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EU-Canada Trade Deal Moves Closer to Final Approval

FILE - Belgian Prime Minister Charles Michel holds a press conference on the second day of the EU summit in Brussels, Oct. 21, 2016.
FILE - Belgian Prime Minister Charles Michel holds a press conference on the second day of the EU summit in Brussels, Oct. 21, 2016.

Belgian politicians agreed to a deal Thursday to support a free trade agreement between the European Union and Canada after overcoming opposition from one region in Belgium, paving the way for the signing of a landmark deal within days.

Belgian Prime Minister Charles Michel told reporters the agreement was reached after the Socialist-controlled, French-speaking region of Wallonia decided to join Belgium's other regional parliaments and give its approval.

Wallonia agreed to support the trans-Atlantic trade deal after guarantees were provided for farmers and on a corporate dispute settlement system. The revised deal will go through Belgium's regional legislatures by Friday night.

The agreement is a big relief to EU leaders, who have been negotiating the pact with Canada for seven years

What happens next ?

All 28 EU members must sign off on the Comprehensive Economic Trade Agreement for it to take effect. The members are expected to formally approve the agreement in coming days.

The collapse of the deal would be yet another negative signal to world leaders trying to open trade borders. Like others around the world, Wallonia politicians previously said the agreement would undermine labor and environment and consumer standards. Wallonia was also concerned the local meat industry would be hurt by a surge in Canadian pork and beef imports.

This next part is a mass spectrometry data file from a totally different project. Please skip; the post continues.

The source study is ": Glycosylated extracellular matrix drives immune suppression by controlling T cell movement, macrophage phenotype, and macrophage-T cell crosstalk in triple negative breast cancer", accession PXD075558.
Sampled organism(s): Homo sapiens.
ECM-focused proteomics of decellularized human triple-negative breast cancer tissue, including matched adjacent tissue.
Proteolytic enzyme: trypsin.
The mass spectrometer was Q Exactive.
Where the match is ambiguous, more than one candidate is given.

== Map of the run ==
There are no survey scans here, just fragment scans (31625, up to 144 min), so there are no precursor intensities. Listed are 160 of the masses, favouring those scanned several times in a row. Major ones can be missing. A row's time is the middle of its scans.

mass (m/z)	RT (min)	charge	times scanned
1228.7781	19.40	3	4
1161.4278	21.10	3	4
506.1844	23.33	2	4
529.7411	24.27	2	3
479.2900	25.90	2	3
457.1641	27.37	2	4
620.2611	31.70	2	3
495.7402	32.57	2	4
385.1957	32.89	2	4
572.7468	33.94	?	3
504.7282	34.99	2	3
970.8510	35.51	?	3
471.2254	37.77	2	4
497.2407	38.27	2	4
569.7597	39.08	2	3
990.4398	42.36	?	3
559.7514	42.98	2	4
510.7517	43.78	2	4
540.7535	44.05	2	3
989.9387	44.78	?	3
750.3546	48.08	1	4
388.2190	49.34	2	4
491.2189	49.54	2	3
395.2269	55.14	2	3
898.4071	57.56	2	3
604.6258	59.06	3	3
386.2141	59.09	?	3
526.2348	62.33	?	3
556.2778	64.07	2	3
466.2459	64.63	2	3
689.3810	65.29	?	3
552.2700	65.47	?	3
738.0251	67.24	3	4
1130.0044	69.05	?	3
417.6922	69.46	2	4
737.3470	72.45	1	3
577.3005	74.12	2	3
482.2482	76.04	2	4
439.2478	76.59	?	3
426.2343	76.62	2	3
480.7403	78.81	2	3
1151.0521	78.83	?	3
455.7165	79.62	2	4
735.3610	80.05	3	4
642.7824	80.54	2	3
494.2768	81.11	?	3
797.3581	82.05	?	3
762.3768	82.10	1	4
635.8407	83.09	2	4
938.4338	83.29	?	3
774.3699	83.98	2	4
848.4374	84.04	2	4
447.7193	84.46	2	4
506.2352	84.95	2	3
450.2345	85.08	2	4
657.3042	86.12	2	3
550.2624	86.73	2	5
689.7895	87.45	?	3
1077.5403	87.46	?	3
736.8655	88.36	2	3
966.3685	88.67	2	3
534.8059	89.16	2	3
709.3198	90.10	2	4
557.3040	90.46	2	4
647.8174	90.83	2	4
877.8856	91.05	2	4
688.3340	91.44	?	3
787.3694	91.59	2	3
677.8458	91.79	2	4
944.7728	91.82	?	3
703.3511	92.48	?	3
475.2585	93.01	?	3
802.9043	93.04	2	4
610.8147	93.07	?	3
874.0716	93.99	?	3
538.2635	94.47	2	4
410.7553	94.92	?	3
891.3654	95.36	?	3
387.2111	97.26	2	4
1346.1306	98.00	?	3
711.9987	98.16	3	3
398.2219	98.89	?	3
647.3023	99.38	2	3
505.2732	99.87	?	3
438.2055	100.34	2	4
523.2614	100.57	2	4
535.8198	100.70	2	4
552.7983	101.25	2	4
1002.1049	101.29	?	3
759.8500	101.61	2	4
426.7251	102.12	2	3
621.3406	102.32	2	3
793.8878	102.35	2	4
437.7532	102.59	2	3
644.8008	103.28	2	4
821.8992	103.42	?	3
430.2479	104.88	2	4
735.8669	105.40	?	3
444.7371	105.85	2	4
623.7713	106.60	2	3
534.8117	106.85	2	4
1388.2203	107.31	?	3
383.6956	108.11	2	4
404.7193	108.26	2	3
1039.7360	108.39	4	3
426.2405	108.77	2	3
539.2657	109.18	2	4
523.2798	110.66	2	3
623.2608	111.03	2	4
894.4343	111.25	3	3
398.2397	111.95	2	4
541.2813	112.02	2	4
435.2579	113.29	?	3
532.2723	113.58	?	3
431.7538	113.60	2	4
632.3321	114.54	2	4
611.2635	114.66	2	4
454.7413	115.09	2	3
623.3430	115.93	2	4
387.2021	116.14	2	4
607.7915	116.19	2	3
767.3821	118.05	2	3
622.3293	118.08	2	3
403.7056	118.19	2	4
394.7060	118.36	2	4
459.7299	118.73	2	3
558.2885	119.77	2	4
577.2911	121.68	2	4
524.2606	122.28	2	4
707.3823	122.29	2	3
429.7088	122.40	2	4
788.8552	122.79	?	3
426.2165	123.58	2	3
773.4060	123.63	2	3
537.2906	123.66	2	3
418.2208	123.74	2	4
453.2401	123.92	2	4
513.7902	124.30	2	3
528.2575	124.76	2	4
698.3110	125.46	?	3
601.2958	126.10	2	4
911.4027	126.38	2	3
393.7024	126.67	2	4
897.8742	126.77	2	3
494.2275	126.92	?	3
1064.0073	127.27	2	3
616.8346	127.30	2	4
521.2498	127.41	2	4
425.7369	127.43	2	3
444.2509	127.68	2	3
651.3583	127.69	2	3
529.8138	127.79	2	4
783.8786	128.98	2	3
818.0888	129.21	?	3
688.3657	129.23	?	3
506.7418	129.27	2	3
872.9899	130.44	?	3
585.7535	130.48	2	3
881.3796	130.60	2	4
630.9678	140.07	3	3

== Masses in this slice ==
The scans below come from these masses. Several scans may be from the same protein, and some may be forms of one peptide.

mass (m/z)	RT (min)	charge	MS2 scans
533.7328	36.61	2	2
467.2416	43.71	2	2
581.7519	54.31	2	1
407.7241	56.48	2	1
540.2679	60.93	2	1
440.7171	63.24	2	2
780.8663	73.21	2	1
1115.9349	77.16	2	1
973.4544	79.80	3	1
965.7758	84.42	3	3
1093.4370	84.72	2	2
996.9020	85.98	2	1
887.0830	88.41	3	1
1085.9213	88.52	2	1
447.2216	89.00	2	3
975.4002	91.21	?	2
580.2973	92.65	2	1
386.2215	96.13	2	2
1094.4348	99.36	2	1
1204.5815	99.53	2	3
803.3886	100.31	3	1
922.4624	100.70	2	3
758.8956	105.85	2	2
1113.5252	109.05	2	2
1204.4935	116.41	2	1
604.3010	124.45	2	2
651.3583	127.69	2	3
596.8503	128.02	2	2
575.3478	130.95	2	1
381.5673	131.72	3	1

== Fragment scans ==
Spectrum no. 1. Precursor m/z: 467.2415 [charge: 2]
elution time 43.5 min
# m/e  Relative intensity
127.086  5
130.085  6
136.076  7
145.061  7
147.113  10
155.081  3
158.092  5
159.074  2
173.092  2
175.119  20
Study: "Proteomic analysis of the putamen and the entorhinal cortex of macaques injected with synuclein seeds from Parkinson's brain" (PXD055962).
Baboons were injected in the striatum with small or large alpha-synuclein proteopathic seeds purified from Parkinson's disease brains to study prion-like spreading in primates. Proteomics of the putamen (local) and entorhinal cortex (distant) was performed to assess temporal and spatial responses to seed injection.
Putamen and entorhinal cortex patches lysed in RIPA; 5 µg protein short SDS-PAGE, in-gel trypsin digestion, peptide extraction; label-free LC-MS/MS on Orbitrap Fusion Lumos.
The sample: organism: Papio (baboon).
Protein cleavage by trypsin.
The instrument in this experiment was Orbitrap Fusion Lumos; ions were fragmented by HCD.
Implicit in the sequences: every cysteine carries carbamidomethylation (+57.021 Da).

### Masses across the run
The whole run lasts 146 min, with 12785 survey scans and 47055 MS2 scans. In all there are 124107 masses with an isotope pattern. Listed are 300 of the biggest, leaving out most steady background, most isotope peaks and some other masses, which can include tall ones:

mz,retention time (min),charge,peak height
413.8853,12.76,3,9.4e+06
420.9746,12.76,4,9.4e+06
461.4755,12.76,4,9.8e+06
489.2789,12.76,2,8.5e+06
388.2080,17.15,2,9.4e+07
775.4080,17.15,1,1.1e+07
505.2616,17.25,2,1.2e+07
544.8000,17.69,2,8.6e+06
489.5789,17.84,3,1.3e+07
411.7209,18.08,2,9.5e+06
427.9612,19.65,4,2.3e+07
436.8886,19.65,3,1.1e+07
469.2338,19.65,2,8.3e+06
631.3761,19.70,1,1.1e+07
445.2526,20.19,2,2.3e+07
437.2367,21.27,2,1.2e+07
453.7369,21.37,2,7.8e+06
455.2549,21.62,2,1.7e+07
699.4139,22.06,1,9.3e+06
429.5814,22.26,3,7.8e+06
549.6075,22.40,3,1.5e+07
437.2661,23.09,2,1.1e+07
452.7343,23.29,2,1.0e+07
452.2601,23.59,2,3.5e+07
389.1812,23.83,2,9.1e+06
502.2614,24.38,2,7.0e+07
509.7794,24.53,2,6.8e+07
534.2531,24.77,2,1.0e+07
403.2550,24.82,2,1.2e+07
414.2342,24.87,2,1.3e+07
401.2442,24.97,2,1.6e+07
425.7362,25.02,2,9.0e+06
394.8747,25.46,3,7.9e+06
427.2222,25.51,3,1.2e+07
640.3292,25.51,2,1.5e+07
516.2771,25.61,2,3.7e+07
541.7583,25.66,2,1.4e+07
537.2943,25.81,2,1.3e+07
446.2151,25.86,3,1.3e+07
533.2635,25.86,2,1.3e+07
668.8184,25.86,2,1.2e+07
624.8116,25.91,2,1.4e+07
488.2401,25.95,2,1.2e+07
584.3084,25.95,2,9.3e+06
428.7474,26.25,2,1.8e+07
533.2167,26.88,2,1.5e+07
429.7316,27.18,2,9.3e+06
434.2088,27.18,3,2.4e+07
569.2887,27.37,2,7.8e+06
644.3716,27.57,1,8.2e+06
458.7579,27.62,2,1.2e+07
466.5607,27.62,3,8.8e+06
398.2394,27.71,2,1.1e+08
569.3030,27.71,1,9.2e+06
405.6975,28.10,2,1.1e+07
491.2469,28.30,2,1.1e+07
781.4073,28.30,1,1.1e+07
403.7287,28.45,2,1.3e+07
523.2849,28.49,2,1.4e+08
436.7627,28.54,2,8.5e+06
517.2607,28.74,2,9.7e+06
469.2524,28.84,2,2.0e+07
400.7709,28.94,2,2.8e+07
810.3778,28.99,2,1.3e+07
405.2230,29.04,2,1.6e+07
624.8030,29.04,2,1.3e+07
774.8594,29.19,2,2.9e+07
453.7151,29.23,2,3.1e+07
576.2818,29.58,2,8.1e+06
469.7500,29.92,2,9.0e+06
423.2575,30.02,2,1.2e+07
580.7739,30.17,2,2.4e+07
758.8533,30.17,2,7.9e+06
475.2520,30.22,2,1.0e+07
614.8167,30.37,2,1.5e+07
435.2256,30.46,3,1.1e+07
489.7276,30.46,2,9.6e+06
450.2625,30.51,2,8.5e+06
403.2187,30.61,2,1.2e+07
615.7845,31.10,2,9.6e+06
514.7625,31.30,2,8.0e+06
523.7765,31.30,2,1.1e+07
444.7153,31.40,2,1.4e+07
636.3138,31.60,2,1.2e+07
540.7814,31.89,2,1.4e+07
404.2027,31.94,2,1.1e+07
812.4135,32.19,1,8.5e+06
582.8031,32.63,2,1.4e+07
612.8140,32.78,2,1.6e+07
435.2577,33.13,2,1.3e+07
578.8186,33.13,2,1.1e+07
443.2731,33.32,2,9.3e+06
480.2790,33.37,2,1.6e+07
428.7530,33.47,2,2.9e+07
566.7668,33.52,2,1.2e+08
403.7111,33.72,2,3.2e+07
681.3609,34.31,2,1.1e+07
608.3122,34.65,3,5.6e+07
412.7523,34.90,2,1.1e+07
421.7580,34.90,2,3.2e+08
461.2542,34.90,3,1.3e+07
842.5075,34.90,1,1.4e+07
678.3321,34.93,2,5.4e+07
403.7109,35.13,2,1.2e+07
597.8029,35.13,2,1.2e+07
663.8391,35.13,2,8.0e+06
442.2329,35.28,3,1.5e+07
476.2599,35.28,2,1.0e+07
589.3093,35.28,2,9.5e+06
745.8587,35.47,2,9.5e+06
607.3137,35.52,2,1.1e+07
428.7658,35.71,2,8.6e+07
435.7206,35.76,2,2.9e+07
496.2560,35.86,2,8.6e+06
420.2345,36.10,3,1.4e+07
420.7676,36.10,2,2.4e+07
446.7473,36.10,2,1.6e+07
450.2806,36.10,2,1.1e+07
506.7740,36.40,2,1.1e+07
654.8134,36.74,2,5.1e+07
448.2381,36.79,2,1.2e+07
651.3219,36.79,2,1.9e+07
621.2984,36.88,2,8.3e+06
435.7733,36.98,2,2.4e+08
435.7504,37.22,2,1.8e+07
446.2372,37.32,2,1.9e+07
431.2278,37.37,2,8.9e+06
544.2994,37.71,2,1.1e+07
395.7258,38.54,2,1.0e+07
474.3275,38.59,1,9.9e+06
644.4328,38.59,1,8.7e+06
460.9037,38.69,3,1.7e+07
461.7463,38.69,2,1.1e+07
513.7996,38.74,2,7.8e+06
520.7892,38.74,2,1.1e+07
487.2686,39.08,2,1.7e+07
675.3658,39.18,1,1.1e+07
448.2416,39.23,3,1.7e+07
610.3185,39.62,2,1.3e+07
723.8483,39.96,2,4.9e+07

Wallonia leader Paul Magnette said Thursday the deal was worth fighting for and would set a strong precedent for other trade negotiations between Europe and other trading partners like the U.S. or Japan.

"Wallonia is extremely happy that it's demands were heard. We always fought for treaties that strengthen social, environmental norms and protect public services," Magnette said.

Similar fears have threatened to derail the Trans-Pacific Partnership, or TPP, which has been agreed to but not yet ratified by the U.S., Japan, Malaysia, Vietnam, Singapore, Brunei, Australia, New Zealand, Canada, Mexico, Chile and Peru.

U.S. Republican presidential nominee Donald Trump, who has called the North American Free Trade Agreement between the U.S., Mexico and Canada one of the worst deals ever signed, says he would never back the TPP. Democratic candidate Hillary Clinton, who initially supported TPP, said she opposed it once she learned the full terms of the deal.

The failure of the Canadian-European trade deal would also complicate similar negotiations with the U.S., Japan and other countries as a wave of populist parties around the world challenges the perceived benefits of free trade.